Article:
Sunday, September 03, 2006

Yamor Festival and market fever in Otavalo, Ecuador

The trip has finally begun, - in the northern part of Ecuador, in an indigenous city named Otavalo. Otavalo is placed 2450 meters above sea-level, in a valley surrounded by big mountains and volcanoes. The weather has an average of 14 degrees all year round because we are less than an hour from the equator. We love it up here.

We arrived only a few days ago (Friday afternoon) but so much has happened.
The city is in the middle of celebrating the Yamor Festival, which is a 2-week long festival with everything from exciting typical food, dances, parades, queen-crowning and processions.
We arrived just in time to see the opening parade which was amazing - much bigger than we had expected. All the neighbour villages had each prepared a show, - inspired by the inheritance of the region. For example: the Indians, Spaniards, folk dancers, cowboys etc. A great way for us to get an introduction to the history and culture of the region.

The people from Otavalo are wonderful. The locals (Indians) make us feel very welcome and safe in their city. They show a true pride in their inheritance through their clothing. Woman wear long black skirts, embroidered white blouses, golden necklaces (the more - the better) and a head scarf. The men have a long pigtail, wear white trousers, hat and a dark blue poncho. Surrounded by these locals make us feel how unique this place is, which is so different from anything we have ever experienced.

Yamor - which is the centre of the festival is a drink made by five different corn-types. Of cause we had to taste it... we could not really figure out if it tasted more like a monkey cage, fermented sugar cane or a horse. Bad for sure!! :-) Having said that, we should also mention that the Yamor is the only food we haven’t loved here. We have so far tasted white corns, unpopped fried pop-corn, potato soup with chunks of blood-sausages and a lot of corn bread. We do a great effort to dig up the local places when it comes to food, which seems to pay of, since they are half the price of the tourist places (1 dollar for a whole meal) and probably twice as tasty!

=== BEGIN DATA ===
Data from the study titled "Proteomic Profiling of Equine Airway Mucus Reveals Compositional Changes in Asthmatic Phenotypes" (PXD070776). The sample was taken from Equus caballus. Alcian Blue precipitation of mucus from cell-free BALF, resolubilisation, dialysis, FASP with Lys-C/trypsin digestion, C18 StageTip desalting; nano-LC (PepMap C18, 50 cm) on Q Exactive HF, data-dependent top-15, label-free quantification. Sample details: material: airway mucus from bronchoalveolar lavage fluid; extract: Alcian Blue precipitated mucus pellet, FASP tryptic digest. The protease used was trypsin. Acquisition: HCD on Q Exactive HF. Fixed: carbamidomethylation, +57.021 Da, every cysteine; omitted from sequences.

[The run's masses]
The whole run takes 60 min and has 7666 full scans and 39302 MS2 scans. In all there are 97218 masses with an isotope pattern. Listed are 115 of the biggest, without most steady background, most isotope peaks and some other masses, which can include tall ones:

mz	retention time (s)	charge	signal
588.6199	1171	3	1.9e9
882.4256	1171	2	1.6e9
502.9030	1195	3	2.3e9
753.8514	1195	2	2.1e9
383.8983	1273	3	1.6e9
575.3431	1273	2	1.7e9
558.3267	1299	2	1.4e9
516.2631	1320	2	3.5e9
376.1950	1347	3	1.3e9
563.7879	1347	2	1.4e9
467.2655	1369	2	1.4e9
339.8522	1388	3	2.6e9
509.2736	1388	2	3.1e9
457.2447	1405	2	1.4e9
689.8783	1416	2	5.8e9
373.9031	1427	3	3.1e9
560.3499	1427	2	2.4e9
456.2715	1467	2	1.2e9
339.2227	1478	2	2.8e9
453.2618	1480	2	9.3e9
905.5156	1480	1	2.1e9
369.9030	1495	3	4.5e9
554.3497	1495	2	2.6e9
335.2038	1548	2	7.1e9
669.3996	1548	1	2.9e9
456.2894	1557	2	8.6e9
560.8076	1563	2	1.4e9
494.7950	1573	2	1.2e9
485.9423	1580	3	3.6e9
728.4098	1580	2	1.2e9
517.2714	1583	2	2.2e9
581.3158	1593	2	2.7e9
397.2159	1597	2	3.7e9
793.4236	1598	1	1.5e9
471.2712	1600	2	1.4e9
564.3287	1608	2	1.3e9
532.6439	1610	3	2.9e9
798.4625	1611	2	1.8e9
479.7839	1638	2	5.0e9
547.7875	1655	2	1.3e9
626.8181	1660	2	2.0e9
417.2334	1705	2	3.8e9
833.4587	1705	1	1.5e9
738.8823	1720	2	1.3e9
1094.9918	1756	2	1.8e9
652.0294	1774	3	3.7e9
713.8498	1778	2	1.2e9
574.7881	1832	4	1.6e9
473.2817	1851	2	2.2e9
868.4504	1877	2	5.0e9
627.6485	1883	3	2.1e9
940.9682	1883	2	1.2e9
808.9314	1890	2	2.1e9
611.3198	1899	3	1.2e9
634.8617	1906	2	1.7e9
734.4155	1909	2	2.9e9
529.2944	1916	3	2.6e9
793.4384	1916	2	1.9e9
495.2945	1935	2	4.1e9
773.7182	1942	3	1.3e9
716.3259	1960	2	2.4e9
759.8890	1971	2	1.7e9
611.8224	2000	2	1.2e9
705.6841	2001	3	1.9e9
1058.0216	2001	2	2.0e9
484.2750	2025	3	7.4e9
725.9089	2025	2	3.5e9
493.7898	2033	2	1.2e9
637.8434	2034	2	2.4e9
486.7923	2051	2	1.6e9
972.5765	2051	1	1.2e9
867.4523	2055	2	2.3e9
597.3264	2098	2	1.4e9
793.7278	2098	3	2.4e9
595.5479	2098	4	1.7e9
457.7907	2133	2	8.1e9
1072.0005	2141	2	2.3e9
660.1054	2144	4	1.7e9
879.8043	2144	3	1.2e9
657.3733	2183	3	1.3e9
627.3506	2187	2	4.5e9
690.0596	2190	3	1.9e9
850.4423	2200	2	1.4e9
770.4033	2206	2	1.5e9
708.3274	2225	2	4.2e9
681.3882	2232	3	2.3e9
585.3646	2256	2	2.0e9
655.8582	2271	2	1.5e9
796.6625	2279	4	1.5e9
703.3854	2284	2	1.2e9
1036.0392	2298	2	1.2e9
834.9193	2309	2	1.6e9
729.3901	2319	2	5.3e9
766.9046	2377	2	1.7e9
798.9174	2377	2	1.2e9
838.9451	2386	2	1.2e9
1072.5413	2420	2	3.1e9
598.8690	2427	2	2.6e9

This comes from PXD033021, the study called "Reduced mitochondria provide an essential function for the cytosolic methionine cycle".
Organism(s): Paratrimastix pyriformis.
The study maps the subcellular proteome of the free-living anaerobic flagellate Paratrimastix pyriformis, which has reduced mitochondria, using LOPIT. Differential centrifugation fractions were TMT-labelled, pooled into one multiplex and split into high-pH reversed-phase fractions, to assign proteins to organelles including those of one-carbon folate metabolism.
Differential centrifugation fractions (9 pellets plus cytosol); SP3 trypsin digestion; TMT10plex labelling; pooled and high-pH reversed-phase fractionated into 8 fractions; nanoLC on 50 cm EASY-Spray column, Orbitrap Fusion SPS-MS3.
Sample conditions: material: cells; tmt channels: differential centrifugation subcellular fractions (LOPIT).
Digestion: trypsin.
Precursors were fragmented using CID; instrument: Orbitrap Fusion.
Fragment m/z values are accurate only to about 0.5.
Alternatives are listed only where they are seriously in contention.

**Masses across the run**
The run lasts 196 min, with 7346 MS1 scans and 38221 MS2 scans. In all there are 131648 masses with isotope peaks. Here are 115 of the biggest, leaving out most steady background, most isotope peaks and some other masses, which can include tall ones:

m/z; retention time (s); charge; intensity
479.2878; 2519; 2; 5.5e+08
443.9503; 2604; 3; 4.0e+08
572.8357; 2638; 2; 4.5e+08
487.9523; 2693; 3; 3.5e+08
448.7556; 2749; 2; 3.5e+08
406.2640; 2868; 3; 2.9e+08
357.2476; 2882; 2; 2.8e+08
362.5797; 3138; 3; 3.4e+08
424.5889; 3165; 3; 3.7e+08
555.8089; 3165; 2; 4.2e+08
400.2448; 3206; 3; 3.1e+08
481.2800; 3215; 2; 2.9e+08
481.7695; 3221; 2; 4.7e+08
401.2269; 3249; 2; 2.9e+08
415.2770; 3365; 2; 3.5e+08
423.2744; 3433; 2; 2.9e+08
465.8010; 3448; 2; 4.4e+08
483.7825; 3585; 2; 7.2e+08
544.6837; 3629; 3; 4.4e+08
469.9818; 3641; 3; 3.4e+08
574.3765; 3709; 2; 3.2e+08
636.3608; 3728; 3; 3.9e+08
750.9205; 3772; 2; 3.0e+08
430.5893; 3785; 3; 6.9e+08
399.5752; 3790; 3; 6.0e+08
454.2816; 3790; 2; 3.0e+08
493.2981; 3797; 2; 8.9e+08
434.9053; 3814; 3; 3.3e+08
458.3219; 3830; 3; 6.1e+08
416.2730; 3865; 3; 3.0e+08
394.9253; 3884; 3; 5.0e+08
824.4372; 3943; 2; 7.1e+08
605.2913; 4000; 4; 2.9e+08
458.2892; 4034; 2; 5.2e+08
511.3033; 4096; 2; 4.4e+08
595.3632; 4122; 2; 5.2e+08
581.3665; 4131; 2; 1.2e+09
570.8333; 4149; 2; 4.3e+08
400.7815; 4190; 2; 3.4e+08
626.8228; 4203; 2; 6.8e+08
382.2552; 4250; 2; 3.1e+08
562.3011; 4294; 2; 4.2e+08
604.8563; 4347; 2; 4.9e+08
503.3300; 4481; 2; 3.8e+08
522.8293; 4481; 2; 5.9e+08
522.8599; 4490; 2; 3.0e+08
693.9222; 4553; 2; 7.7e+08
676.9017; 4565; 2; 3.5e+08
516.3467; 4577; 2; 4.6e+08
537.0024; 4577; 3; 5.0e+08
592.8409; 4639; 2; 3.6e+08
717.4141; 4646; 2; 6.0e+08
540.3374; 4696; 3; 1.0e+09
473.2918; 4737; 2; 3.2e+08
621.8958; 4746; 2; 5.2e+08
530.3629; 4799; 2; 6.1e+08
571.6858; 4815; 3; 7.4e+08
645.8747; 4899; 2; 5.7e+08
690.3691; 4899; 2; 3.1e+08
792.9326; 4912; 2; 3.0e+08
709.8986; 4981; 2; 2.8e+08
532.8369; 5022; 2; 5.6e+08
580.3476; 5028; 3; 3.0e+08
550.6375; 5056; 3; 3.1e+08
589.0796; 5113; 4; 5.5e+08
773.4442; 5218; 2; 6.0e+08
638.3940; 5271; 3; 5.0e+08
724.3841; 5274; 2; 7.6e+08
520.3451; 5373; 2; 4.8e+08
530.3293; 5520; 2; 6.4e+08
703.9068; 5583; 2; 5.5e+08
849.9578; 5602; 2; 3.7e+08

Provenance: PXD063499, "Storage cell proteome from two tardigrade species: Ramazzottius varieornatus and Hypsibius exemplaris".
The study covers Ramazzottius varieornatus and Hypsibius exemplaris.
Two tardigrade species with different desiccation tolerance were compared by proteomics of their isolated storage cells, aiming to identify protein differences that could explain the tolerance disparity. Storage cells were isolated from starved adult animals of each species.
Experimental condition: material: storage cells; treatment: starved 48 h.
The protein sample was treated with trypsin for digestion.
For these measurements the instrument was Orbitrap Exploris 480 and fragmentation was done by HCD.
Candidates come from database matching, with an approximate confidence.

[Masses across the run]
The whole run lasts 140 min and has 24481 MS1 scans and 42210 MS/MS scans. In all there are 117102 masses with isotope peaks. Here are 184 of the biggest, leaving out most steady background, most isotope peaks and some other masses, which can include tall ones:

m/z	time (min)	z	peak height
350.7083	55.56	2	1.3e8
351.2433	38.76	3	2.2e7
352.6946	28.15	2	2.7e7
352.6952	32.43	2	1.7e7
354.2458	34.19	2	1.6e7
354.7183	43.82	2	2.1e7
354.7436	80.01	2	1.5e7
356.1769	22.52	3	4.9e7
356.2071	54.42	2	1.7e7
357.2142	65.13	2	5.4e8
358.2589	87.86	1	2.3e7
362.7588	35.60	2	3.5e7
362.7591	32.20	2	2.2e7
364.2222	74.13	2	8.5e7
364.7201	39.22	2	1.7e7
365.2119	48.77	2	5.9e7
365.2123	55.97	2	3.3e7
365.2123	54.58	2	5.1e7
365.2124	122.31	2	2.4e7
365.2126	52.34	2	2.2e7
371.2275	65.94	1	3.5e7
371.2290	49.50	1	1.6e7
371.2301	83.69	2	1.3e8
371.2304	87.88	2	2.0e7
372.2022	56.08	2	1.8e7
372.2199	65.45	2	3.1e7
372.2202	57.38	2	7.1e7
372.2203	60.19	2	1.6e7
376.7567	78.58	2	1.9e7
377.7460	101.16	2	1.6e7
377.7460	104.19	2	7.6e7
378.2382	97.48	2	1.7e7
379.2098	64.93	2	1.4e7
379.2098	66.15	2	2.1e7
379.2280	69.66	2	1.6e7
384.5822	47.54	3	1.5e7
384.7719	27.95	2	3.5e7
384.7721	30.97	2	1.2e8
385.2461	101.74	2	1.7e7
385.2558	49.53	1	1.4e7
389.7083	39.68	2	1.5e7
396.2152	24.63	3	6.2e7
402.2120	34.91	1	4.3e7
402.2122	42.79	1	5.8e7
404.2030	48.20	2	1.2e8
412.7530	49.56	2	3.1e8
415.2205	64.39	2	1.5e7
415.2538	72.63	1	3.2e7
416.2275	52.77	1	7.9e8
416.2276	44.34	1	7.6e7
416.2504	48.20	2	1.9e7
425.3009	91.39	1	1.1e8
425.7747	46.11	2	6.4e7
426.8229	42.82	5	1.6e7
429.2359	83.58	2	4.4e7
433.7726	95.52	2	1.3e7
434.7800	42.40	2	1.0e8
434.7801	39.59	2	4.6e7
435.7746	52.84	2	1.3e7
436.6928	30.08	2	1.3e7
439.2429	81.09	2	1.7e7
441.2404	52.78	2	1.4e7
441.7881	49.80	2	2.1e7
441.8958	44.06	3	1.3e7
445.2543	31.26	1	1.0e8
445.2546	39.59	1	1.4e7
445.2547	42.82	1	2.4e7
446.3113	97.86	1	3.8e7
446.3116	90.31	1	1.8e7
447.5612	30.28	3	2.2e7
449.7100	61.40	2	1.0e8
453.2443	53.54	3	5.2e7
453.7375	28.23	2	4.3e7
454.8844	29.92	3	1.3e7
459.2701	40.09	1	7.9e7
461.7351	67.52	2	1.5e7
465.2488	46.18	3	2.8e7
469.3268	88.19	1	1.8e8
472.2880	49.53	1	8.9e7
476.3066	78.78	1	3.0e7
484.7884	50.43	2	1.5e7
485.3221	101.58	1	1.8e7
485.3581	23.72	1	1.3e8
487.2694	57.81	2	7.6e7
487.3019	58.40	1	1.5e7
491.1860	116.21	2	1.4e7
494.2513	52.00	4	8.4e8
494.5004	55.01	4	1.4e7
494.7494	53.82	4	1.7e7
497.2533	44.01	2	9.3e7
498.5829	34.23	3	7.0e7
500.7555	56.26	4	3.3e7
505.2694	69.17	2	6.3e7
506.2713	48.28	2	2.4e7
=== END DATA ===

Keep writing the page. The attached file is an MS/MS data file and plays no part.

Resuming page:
Otavalo is the centre of THE biggest and most beautiful market in South America. At least - so they say, - and so far we agree with them. It takes place on Saturdays and really cries for attention with all the colourful ponchos, carpets, paintings, and tons of other things. We had to restrain ourselves not to become shop maniacs... the thought of having to carry eventually shopped goods for more than three months on the bag seem to help.

Most of the goods are produced by the locals themselves. They have developed a weaving technique that dates back to the Incas which they deserve to be famous for.
Together with a knowledgeable guide we visited five of the neighbouring villages to see how the locals produce their handicraft - and to get a better understanding of the local life and culture. It was a good experience which gave us an insight of both the beauty and the poverty of this region. The poverty and low education results in for example bad nutrition – which is the reason why many of the locals are not taller than 1.20 meters… We must truly look like giants…

So far we have enjoyed every bit of our trip. We are still in the process of getting used to, that everything doesn’t work out as planned, but despite that, everything is incredible.
The next days will bring us to Quito (the capital of Ecuador). Depending on the volcano eruptions down south, we will plan the further route around Ecuador.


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